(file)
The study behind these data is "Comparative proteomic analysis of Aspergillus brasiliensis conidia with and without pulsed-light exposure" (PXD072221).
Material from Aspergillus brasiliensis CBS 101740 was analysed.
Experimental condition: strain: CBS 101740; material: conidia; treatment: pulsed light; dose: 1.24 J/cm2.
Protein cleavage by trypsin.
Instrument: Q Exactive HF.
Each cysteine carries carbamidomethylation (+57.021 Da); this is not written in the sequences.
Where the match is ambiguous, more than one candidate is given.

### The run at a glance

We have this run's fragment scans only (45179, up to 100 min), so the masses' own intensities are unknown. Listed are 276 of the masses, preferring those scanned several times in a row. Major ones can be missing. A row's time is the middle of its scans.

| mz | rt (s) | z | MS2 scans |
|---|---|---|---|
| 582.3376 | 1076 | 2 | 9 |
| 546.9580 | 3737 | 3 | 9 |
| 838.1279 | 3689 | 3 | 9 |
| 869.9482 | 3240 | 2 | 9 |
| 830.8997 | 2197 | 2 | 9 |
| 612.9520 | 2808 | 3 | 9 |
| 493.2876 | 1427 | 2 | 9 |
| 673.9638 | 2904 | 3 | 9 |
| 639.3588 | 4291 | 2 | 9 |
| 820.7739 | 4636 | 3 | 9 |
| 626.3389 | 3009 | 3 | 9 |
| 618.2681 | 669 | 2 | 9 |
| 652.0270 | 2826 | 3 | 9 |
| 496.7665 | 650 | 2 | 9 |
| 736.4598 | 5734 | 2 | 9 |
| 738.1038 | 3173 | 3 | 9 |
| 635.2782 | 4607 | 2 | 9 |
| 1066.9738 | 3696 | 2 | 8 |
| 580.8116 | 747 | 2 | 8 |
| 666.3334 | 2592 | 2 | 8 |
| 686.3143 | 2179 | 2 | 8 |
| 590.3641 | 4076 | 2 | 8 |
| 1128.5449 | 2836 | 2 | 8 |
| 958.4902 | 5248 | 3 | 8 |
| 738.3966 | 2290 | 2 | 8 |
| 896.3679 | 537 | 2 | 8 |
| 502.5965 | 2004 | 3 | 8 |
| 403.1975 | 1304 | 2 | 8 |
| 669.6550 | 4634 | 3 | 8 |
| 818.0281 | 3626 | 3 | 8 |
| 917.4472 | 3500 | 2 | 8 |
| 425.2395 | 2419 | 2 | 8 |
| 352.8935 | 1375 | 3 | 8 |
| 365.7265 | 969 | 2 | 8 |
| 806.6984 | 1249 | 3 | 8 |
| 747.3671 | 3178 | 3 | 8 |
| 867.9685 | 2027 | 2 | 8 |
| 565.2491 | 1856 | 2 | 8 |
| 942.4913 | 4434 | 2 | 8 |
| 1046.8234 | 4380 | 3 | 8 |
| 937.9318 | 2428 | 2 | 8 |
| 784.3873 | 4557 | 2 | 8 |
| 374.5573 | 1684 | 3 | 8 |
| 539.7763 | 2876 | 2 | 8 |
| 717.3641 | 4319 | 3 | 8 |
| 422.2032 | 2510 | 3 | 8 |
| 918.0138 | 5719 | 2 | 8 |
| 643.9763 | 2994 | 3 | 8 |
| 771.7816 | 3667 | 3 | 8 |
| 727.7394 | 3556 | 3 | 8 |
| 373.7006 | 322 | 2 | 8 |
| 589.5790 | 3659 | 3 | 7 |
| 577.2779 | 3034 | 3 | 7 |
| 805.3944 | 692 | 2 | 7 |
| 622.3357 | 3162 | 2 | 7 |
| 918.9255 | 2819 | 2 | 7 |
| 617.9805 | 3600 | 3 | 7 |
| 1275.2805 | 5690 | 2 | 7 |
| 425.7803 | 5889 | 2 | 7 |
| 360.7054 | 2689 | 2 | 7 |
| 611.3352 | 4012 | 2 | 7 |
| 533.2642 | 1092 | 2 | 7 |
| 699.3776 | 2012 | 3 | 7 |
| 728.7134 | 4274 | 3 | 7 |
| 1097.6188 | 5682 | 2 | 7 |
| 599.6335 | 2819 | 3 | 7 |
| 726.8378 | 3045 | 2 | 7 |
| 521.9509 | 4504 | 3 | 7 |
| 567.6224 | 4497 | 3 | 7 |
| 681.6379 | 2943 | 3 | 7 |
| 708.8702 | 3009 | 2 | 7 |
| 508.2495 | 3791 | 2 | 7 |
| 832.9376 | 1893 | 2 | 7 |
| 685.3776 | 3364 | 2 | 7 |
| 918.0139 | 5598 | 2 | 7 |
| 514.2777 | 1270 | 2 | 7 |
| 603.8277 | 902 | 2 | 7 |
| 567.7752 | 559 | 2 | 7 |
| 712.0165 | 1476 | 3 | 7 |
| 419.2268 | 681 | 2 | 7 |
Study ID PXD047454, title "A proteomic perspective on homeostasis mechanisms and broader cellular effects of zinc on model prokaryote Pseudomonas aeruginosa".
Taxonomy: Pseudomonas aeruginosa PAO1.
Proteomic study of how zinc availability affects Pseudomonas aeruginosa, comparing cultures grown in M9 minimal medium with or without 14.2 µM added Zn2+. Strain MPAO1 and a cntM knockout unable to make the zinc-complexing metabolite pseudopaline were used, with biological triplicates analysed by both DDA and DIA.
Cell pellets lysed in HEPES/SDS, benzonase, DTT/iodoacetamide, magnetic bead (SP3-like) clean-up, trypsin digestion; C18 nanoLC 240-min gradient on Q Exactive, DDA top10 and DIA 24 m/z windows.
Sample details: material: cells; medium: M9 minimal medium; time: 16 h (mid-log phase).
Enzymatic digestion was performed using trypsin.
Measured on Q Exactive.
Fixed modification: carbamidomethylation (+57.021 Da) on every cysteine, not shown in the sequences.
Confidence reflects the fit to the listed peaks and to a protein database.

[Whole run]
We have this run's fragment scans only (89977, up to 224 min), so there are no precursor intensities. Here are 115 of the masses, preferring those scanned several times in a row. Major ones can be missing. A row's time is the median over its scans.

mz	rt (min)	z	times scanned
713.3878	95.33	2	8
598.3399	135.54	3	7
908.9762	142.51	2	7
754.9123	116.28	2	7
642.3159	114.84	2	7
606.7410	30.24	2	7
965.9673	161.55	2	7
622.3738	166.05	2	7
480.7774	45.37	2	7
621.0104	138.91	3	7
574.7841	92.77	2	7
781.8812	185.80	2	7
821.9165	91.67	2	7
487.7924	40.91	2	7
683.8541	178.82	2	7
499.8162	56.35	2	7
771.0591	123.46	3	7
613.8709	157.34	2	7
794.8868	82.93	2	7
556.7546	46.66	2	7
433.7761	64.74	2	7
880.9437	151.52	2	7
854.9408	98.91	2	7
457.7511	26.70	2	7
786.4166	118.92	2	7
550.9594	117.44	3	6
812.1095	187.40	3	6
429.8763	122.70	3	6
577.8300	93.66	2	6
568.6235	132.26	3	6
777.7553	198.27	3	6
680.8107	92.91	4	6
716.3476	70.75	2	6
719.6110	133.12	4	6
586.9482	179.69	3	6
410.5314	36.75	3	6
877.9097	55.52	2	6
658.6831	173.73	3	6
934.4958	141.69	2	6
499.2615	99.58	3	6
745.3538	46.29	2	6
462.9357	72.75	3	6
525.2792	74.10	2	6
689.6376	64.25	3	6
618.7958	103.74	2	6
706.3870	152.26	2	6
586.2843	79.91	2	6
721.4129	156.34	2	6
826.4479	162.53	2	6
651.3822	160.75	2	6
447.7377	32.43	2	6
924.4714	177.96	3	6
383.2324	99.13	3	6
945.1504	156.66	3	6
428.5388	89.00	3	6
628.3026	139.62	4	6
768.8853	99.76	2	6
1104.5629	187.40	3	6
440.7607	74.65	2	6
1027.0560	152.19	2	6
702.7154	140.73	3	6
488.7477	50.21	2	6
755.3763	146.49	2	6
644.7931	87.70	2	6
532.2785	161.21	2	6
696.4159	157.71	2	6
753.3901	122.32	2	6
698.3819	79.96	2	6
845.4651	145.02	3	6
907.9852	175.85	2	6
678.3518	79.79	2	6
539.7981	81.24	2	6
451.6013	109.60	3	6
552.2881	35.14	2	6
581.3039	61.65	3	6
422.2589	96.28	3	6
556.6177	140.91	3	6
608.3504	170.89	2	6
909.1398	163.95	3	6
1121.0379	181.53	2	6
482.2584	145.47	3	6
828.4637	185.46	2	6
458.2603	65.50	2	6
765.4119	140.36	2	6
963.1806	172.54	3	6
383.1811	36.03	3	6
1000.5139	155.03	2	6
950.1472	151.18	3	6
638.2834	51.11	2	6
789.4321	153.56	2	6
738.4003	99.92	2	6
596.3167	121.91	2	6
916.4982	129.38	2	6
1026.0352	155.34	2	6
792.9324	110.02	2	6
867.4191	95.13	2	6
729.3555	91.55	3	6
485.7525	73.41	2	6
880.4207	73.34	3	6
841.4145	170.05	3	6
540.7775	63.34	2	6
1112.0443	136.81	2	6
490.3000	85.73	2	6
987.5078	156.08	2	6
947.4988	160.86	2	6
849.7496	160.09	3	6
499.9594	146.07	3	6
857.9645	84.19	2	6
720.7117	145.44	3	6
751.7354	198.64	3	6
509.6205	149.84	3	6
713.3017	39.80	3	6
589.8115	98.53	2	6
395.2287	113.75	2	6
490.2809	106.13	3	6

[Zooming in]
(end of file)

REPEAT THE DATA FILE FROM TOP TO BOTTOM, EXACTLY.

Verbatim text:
The study behind these data is "Comparative proteomic analysis of Aspergillus brasiliensis conidia with and without pulsed-light exposure" (PXD072221).
Material from Aspergillus brasiliensis CBS 101740 was analysed.
Experimental condition: strain: CBS 101740; material: conidia; treatment: pulsed light; dose: 1.24 J/cm2.
Protein cleavage by trypsin.
Instrument: Q Exactive HF.
Each cysteine carries carbamidomethylation (+57.021 Da); this is not written in the sequences.
Where the match is ambiguous, more than one candidate is given.

### The run at a glance

We have this run's fragment scans only (45179, up to 100 min), so the masses' own intensities are unknown. Listed are 276 of the masses, preferring those scanned several times in a row. Major ones can be missing. A row's time is the middle of its scans.

| mz | rt (s) | z | MS2 scans |
|---|---|---|---|
| 582.3376 | 1076 | 2 | 9 |
| 546.9580 | 3737 | 3 | 9 |
| 838.1279 | 3689 | 3 | 9 |
| 869.9482 | 3240 | 2 | 9 |
| 830.8997 | 2197 | 2 | 9 |
| 612.9520 | 2808 | 3 | 9 |
| 493.2876 | 1427 | 2 | 9 |
| 673.9638 | 2904 | 3 | 9 |
| 639.3588 | 4291 | 2 | 9 |
| 820.7739 | 4636 | 3 | 9 |
| 626.3389 | 3009 | 3 | 9 |
| 618.2681 | 669 | 2 | 9 |
| 652.0270 | 2826 | 3 | 9 |
| 496.7665 | 650 | 2 | 9 |
| 736.4598 | 5734 | 2 | 9 |
| 738.1038 | 3173 | 3 | 9 |
| 635.2782 | 4607 | 2 | 9 |
| 1066.9738 | 3696 | 2 | 8 |
| 580.8116 | 747 | 2 | 8 |
| 666.3334 | 2592 | 2 | 8 |
| 686.3143 | 2179 | 2 | 8 |
| 590.3641 | 4076 | 2 | 8 |
| 1128.5449 | 2836 | 2 | 8 |
| 958.4902 | 5248 | 3 | 8 |
| 738.3966 | 2290 | 2 | 8 |
| 896.3679 | 537 | 2 | 8 |
| 502.5965 | 2004 | 3 | 8 |
| 403.1975 | 1304 | 2 | 8 |
| 669.6550 | 4634 | 3 | 8 |
| 818.0281 | 3626 | 3 | 8 |
| 917.4472 | 3500 | 2 | 8 |
| 425.2395 | 2419 | 2 | 8 |
| 352.8935 | 1375 | 3 | 8 |
| 365.7265 | 969 | 2 | 8 |
| 806.6984 | 1249 | 3 | 8 |
| 747.3671 | 3178 | 3 | 8 |
| 867.9685 | 2027 | 2 | 8 |
| 565.2491 | 1856 | 2 | 8 |
| 942.4913 | 4434 | 2 | 8 |
| 1046.8234 | 4380 | 3 | 8 |
| 937.9318 | 2428 | 2 | 8 |
| 784.3873 | 4557 | 2 | 8 |
| 374.5573 | 1684 | 3 | 8 |
| 539.7763 | 2876 | 2 | 8 |
| 717.3641 | 4319 | 3 | 8 |
| 422.2032 | 2510 | 3 | 8 |
| 918.0138 | 5719 | 2 | 8 |
| 643.9763 | 2994 | 3 | 8 |
| 771.7816 | 3667 | 3 | 8 |
| 727.7394 | 3556 | 3 | 8 |
| 373.7006 | 322 | 2 | 8 |
| 589.5790 | 3659 | 3 | 7 |
| 577.2779 | 3034 | 3 | 7 |
| 805.3944 | 692 | 2 | 7 |
| 622.3357 | 3162 | 2 | 7 |
| 918.9255 | 2819 | 2 | 7 |
| 617.9805 | 3600 | 3 | 7 |
| 1275.2805 | 5690 | 2 | 7 |
| 425.7803 | 5889 | 2 | 7 |
| 360.7054 | 2689 | 2 | 7 |
| 611.3352 | 4012 | 2 | 7 |
| 533.2642 | 1092 | 2 | 7 |
| 699.3776 | 2012 | 3 | 7 |
| 728.7134 | 4274 | 3 | 7 |
| 1097.6188 | 5682 | 2 | 7 |
| 599.6335 | 2819 | 3 | 7 |
| 726.8378 | 3045 | 2 | 7 |
| 521.9509 | 4504 | 3 | 7 |
| 567.6224 | 4497 | 3 | 7 |
| 681.6379 | 2943 | 3 | 7 |
| 708.8702 | 3009 | 2 | 7 |
| 508.2495 | 3791 | 2 | 7 |
| 832.9376 | 1893 | 2 | 7 |
| 685.3776 | 3364 | 2 | 7 |
| 918.0139 | 5598 | 2 | 7 |
| 514.2777 | 1270 | 2 | 7 |
| 603.8277 | 902 | 2 | 7 |
| 567.7752 | 559 | 2 | 7 |
| 712.0165 | 1476 | 3 | 7 |
| 419.2268 | 681 | 2 | 7 |
Study ID PXD047454, title "A proteomic perspective on homeostasis mechanisms and broader cellular effects of zinc on model prokaryote Pseudomonas aeruginosa".
Taxonomy: Pseudomonas aeruginosa PAO1.
Proteomic study of how zinc availability affects Pseudomonas aeruginosa, comparing cultures grown in M9 minimal medium with or without 14.2 µM added Zn2+. Strain MPAO1 and a cntM knockout unable to make the zinc-complexing metabolite pseudopaline were used, with biological triplicates analysed by both DDA and DIA.
Cell pellets lysed in HEPES/SDS, benzonase, DTT/iodoacetamide, magnetic bead (SP3-like) clean-up, trypsin digestion; C18 nanoLC 240-min gradient on Q Exactive, DDA top10 and DIA 24 m/z windows.
Sample details: material: cells; medium: M9 minimal medium; time: 16 h (mid-log phase).
Enzymatic digestion was performed using trypsin.
Measured on Q Exactive.
Fixed modification: carbamidomethylation (+57.021 Da) on every cysteine, not shown in the sequences.
Confidence reflects the fit to the listed peaks and to a protein database.

[Whole run]
We have this run's fragment scans only (89977, up to 224 min), so there are no precursor intensities. Here are 115 of the masses, preferring those scanned several times in a row. Major ones can be missing. A row's time is the median over its scans.

mz	rt (min)	z	times scanned
713.3878	95.33	2	8
598.3399	135.54	3	7
908.9762	142.51	2	7
754.9123	116.28	2	7
642.3159	114.84	2	7
606.7410	30.24	2	7
965.9673	161.55	2	7
622.3738	166.05	2	7
480.7774	45.37	2	7
621.0104	138.91	3	7
574.7841	92.77	2	7
781.8812	185.80	2	7
821.9165	91.67	2	7
487.7924	40.91	2	7
683.8541	178.82	2	7
499.8162	56.35	2	7
771.0591	123.46	3	7
613.8709	157.34	2	7
794.8868	82.93	2	7
556.7546	46.66	2	7
433.7761	64.74	2	7
880.9437	151.52	2	7
854.9408	98.91	2	7
457.7511	26.70	2	7
786.4166	118.92	2	7
550.9594	117.44	3	6
812.1095	187.40	3	6
429.8763	122.70	3	6
577.8300	93.66	2	6
568.6235	132.26	3	6
777.7553	198.27	3	6
680.8107	92.91	4	6
716.3476	70.75	2	6
719.6110	133.12	4	6
586.9482	179.69	3	6
410.5314	36.75	3	6
877.9097	55.52	2	6
658.6831	173.73	3	6
934.4958	141.69	2	6
499.2615	99.58	3	6
745.3538	46.29	2	6
462.9357	72.75	3	6
525.2792	74.10	2	6
689.6376	64.25	3	6
618.7958	103.74	2	6
706.3870	152.26	2	6
586.2843	79.91	2	6
721.4129	156.34	2	6
826.4479	162.53	2	6
651.3822	160.75	2	6
447.7377	32.43	2	6
924.4714	177.96	3	6
383.2324	99.13	3	6
945.1504	156.66	3	6
428.5388	89.00	3	6
628.3026	139.62	4	6
768.8853	99.76	2	6
1104.5629	187.40	3	6
440.7607	74.65	2	6
1027.0560	152.19	2	6
702.7154	140.73	3	6
488.7477	50.21	2	6
755.3763	146.49	2	6
644.7931	87.70	2	6
532.2785	161.21	2	6
696.4159	157.71	2	6
753.3901	122.32	2	6
698.3819	79.96	2	6
845.4651	145.02	3	6
907.9852	175.85	2	6
678.3518	79.79	2	6
539.7981	81.24	2	6
451.6013	109.60	3	6
552.2881	35.14	2	6
581.3039	61.65	3	6
422.2589	96.28	3	6
556.6177	140.91	3	6
608.3504	170.89	2	6
909.1398	163.95	3	6
1121.0379	181.53	2	6
482.2584	145.47	3	6
828.4637	185.46	2	6
458.2603	65.50	2	6
765.4119	140.36	2	6
963.1806	172.54	3	6
383.1811	36.03	3	6
1000.5139	155.03	2	6
950.1472	151.18	3	6
638.2834	51.11	2	6
789.4321	153.56	2	6
738.4003	99.92	2	6
596.3167	121.91	2	6
916.4982	129.38	2	6
1026.0352	155.34	2	6
792.9324	110.02	2	6
867.4191	95.13	2	6
729.3555	91.55	3	6
485.7525	73.41	2	6
880.4207	73.34	3	6
841.4145	170.05	3	6
540.7775	63.34	2	6
1112.0443	136.81	2	6
490.3000	85.73	2	6
987.5078	156.08	2	6
947.4988	160.86	2	6
849.7496	160.09	3	6
499.9594	146.07	3	6
857.9645	84.19	2	6
720.7117	145.44	3	6
751.7354	198.64	3	6
509.6205	149.84	3	6
713.3017	39.80	3	6
589.8115	98.53	2	6
395.2287	113.75	2	6
490.2809	106.13	3	6

[Zooming in]